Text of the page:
If smartphone sales have indeed plateaued over the past year or so, the reason is becoming increasingly clear: More U.S. users are hanging onto their devices for nearly three full years rather than upgrading on an annual or biannual basis. That’s the key takeaway from a new Strategy Analytics survey today, which appears to confirm anecdotal reports from Apple and other smartphone vendors of slowing upgrades — an issue attributed in part to rising prices and the dawn of the 5G era.

According to the research firm’s SVP David Kerr, consumers believe that there’s been too little major innovation between prior flagship device generations, reducing the need to upgrade more frequently. “At the same time,” Kerr says, we’ve “seen smartphone prices rising towards and above $1,000. Prices for 5G phones will be a key barrier despite 1 in 4 recognizing it as being important for their next device.”

As a result of these issues, older users are increasingly delaying smartphone upgrades for three or more years, and the average iPhone has already been in use for 18 months, versus 16.5 months for Samsung. Strategy Analytics notes that it used a “U.S. nationally representative sampling” of 2,500 smartphone owners aged 18 to 64, and that premium customers — those spending $1,000 or more on phones — represented a fairly small 7% of the survey.

Apart from affordable pricing, the firm suggests that phone makers face a “wow features” challenge — coming up with more than marginal innovations that will win over a third of U.S. customers, including premium customers. While performant new 5G network technology could elicit wows, other innovations will be important, as well.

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The firm says that two key groups, women and Gen Z (users aged 18-24), strongly value camera features and quality, areas where Apple and Samsung have been aggressively innovating over the past few years. On the software side, both Gen Z and Gen Y (users aged 25-39) are increasingly seeking tools to manage and reduce device usage time.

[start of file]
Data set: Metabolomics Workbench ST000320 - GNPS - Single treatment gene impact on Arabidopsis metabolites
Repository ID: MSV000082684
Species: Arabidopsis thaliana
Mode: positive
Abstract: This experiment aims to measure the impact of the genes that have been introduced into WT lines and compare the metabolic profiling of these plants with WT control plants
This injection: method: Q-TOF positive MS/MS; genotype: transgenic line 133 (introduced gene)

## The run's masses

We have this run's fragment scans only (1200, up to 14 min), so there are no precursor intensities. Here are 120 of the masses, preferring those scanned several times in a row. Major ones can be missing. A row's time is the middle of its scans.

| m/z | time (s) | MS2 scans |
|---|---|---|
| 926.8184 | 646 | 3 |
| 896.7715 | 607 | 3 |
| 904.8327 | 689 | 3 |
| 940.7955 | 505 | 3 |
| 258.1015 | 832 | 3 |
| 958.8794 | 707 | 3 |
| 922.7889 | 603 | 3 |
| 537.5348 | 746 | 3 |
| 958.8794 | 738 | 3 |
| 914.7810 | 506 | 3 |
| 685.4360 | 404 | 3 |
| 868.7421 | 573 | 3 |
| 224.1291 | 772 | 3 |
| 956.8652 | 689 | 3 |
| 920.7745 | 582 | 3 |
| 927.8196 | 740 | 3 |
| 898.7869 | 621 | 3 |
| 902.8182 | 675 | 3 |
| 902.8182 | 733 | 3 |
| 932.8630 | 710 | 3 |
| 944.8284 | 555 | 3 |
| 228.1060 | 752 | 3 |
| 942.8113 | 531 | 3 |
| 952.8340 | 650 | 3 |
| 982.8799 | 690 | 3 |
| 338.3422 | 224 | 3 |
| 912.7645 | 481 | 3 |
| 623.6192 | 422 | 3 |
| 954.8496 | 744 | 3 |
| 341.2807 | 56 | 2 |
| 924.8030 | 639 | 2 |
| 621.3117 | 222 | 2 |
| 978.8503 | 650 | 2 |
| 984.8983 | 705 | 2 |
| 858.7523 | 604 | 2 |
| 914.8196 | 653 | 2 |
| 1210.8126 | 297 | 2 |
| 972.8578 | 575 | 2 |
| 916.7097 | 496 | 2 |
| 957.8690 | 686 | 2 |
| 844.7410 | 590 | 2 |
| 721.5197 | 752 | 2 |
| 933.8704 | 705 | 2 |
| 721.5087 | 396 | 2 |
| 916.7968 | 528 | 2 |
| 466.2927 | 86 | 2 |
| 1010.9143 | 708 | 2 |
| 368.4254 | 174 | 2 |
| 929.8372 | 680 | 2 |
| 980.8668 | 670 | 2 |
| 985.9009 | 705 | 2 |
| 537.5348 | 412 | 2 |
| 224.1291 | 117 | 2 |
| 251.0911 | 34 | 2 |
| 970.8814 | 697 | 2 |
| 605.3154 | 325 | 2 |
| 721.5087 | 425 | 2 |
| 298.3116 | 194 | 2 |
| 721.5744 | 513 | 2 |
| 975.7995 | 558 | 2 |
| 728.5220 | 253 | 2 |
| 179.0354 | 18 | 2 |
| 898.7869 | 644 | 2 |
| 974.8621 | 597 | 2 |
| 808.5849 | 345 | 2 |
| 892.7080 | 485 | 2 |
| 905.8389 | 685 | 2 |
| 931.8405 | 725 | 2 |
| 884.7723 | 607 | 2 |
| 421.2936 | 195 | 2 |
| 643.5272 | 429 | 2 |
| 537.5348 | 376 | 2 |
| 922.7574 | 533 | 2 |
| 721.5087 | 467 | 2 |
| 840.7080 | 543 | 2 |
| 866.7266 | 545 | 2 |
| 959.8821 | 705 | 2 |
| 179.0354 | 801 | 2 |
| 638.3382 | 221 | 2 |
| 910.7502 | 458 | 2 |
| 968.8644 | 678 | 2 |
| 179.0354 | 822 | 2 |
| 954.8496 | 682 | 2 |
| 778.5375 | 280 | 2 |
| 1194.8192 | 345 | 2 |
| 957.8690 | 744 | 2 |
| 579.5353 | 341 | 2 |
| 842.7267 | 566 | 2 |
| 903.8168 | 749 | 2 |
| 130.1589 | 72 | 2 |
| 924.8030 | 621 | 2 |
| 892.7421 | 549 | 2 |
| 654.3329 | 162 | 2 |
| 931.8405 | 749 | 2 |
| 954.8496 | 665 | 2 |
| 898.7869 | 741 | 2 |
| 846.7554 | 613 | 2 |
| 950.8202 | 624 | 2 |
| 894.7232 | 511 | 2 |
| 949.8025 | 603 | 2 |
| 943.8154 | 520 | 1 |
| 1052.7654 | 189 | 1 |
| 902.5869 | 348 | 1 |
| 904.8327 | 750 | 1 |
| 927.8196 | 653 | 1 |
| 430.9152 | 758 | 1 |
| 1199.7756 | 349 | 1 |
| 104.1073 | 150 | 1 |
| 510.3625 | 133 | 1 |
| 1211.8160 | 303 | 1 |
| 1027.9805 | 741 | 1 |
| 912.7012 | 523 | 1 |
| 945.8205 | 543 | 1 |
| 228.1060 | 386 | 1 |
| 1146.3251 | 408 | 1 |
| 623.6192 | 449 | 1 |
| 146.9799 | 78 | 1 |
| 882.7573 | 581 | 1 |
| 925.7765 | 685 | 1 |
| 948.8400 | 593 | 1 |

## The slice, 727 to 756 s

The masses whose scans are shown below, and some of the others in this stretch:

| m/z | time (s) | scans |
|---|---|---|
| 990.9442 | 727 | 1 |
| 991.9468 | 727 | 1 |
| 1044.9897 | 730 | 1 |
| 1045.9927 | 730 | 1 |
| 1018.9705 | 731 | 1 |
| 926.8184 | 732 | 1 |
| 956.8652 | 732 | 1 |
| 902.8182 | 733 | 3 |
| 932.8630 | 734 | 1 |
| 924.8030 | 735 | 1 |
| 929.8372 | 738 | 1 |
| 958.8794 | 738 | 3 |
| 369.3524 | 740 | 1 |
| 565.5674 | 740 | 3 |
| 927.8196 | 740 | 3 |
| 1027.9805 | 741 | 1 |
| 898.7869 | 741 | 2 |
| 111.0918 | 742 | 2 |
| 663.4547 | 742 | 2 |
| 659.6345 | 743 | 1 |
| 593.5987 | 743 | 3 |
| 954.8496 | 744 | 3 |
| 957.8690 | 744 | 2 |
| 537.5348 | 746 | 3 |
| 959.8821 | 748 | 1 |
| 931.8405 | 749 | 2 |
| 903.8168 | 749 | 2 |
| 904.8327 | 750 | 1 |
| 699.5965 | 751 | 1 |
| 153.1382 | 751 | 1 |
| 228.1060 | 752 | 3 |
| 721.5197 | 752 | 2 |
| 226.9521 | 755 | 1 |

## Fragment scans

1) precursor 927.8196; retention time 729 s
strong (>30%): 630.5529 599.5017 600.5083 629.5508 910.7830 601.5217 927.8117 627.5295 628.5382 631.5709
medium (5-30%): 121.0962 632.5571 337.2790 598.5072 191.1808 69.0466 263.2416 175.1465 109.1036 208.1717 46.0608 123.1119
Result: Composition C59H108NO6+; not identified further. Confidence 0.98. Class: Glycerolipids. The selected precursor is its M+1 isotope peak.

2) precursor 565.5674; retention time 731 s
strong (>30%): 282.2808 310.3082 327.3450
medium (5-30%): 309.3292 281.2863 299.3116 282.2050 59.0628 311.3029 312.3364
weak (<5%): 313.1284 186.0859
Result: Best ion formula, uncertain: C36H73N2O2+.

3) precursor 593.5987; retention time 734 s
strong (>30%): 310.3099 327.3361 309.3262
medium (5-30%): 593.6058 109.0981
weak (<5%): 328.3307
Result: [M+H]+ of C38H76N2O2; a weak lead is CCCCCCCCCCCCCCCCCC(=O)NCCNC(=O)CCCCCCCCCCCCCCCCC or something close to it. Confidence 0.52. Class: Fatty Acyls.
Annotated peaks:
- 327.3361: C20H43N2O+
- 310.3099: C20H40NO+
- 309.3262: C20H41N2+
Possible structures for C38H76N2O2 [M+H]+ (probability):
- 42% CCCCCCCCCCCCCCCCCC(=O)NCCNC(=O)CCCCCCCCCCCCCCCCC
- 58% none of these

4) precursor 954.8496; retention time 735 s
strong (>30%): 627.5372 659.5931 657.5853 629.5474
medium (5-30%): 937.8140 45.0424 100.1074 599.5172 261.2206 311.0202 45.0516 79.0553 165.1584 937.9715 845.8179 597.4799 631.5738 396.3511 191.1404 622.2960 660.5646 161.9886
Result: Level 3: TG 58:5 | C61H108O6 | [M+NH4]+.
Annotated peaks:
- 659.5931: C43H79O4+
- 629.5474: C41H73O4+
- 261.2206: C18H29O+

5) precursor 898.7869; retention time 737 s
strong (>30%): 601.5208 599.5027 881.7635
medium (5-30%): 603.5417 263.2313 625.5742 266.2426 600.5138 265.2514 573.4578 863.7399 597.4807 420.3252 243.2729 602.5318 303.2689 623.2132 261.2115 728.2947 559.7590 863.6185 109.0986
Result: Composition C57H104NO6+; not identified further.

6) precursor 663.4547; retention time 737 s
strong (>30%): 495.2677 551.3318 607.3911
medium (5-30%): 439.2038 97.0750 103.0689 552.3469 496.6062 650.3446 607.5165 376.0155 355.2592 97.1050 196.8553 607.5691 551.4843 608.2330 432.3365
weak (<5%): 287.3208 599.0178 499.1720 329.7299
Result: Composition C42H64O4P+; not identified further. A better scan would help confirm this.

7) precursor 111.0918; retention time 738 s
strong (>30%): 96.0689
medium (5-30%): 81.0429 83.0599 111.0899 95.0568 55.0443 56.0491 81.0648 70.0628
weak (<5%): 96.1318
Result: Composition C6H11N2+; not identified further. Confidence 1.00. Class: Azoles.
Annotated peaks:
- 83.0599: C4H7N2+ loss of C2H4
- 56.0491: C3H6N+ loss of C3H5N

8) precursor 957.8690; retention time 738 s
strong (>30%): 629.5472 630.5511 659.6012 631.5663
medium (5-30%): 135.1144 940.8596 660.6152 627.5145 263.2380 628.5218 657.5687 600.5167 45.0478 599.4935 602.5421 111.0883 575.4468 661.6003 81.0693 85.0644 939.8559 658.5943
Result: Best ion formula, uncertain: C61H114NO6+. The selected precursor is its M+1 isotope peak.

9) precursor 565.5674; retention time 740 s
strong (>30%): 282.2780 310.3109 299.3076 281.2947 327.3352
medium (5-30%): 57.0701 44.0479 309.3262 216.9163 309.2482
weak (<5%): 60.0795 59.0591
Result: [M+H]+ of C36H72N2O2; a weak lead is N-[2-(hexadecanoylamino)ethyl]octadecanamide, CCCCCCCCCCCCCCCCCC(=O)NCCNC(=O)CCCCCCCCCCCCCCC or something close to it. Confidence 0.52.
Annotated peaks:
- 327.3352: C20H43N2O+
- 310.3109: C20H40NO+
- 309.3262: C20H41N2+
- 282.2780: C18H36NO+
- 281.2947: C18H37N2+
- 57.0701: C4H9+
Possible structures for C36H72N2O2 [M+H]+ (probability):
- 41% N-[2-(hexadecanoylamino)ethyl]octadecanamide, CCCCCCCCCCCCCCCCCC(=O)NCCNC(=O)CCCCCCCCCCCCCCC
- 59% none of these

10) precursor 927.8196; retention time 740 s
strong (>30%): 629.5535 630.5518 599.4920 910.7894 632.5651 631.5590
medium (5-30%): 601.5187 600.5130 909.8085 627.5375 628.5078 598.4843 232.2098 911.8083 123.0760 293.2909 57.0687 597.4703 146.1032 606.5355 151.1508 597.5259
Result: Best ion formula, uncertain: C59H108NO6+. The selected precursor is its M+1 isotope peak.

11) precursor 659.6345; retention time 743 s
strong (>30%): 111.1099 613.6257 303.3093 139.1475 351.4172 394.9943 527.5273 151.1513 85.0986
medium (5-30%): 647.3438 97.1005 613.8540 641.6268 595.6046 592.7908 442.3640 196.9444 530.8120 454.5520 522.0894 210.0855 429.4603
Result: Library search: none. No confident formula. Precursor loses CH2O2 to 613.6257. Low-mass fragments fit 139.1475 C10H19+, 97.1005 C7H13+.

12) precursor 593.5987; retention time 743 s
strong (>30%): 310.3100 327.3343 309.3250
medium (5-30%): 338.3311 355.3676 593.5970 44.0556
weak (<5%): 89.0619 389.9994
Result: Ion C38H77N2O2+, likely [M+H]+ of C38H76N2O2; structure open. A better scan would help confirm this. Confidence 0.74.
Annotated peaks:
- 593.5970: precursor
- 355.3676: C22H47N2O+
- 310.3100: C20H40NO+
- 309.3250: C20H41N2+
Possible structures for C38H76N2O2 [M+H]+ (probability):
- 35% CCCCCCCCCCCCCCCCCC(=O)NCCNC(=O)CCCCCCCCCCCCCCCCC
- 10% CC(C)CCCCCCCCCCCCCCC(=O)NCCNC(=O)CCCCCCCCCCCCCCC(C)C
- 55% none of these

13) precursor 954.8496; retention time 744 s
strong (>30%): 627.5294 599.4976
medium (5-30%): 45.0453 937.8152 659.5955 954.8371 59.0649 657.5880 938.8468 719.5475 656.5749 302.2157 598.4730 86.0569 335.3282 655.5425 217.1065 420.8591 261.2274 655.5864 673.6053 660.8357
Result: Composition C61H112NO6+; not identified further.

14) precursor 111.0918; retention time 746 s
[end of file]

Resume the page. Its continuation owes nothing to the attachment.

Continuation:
According to separate research by the Consumer Technology Association, U.S. smartphone unit sales will likely decline by 2% for the first time this year, rather than growing or staying flat. However, 5G devices will begin to move the needle within the category, and the CTA expects sales of 2.1 million 5G devices by year’s end.

While the U.S. data is interesting, it’s worth contrasting with South Korea, where a combination of wider 5G network availability and hyper-aggressive pricing have led to unexpectedly strong demand for new 5G smartphones and services over the past several months. Three Korean carriers collectively reached the 1 million 5G customer mark in only 69 days, and SK Telecom announced today that it individually reached the 1 million 5G subscriber mark yesterday, less than five months after commencing service. In each case, the 5G uptake has been markedly faster than with 4G.

Despite bold promises from carriers last year, U.S. 5G rollouts have been relatively modest thus far, scattered across only small sections of handfuls of cities. Moreover, while Korean carriers have offered strong rebates and incentives to sign up customers, U.S. prices for 5G devices have generally — but not universally — been upwards of $1,000, which combined with multiple 5G network uncertainties may have dampened initial interest here. So it won’t be surprising if customers continue to hold out for better and more affordable 5G devices, then reward aggressive vendors with upgrade supercycles once the right device becomes available.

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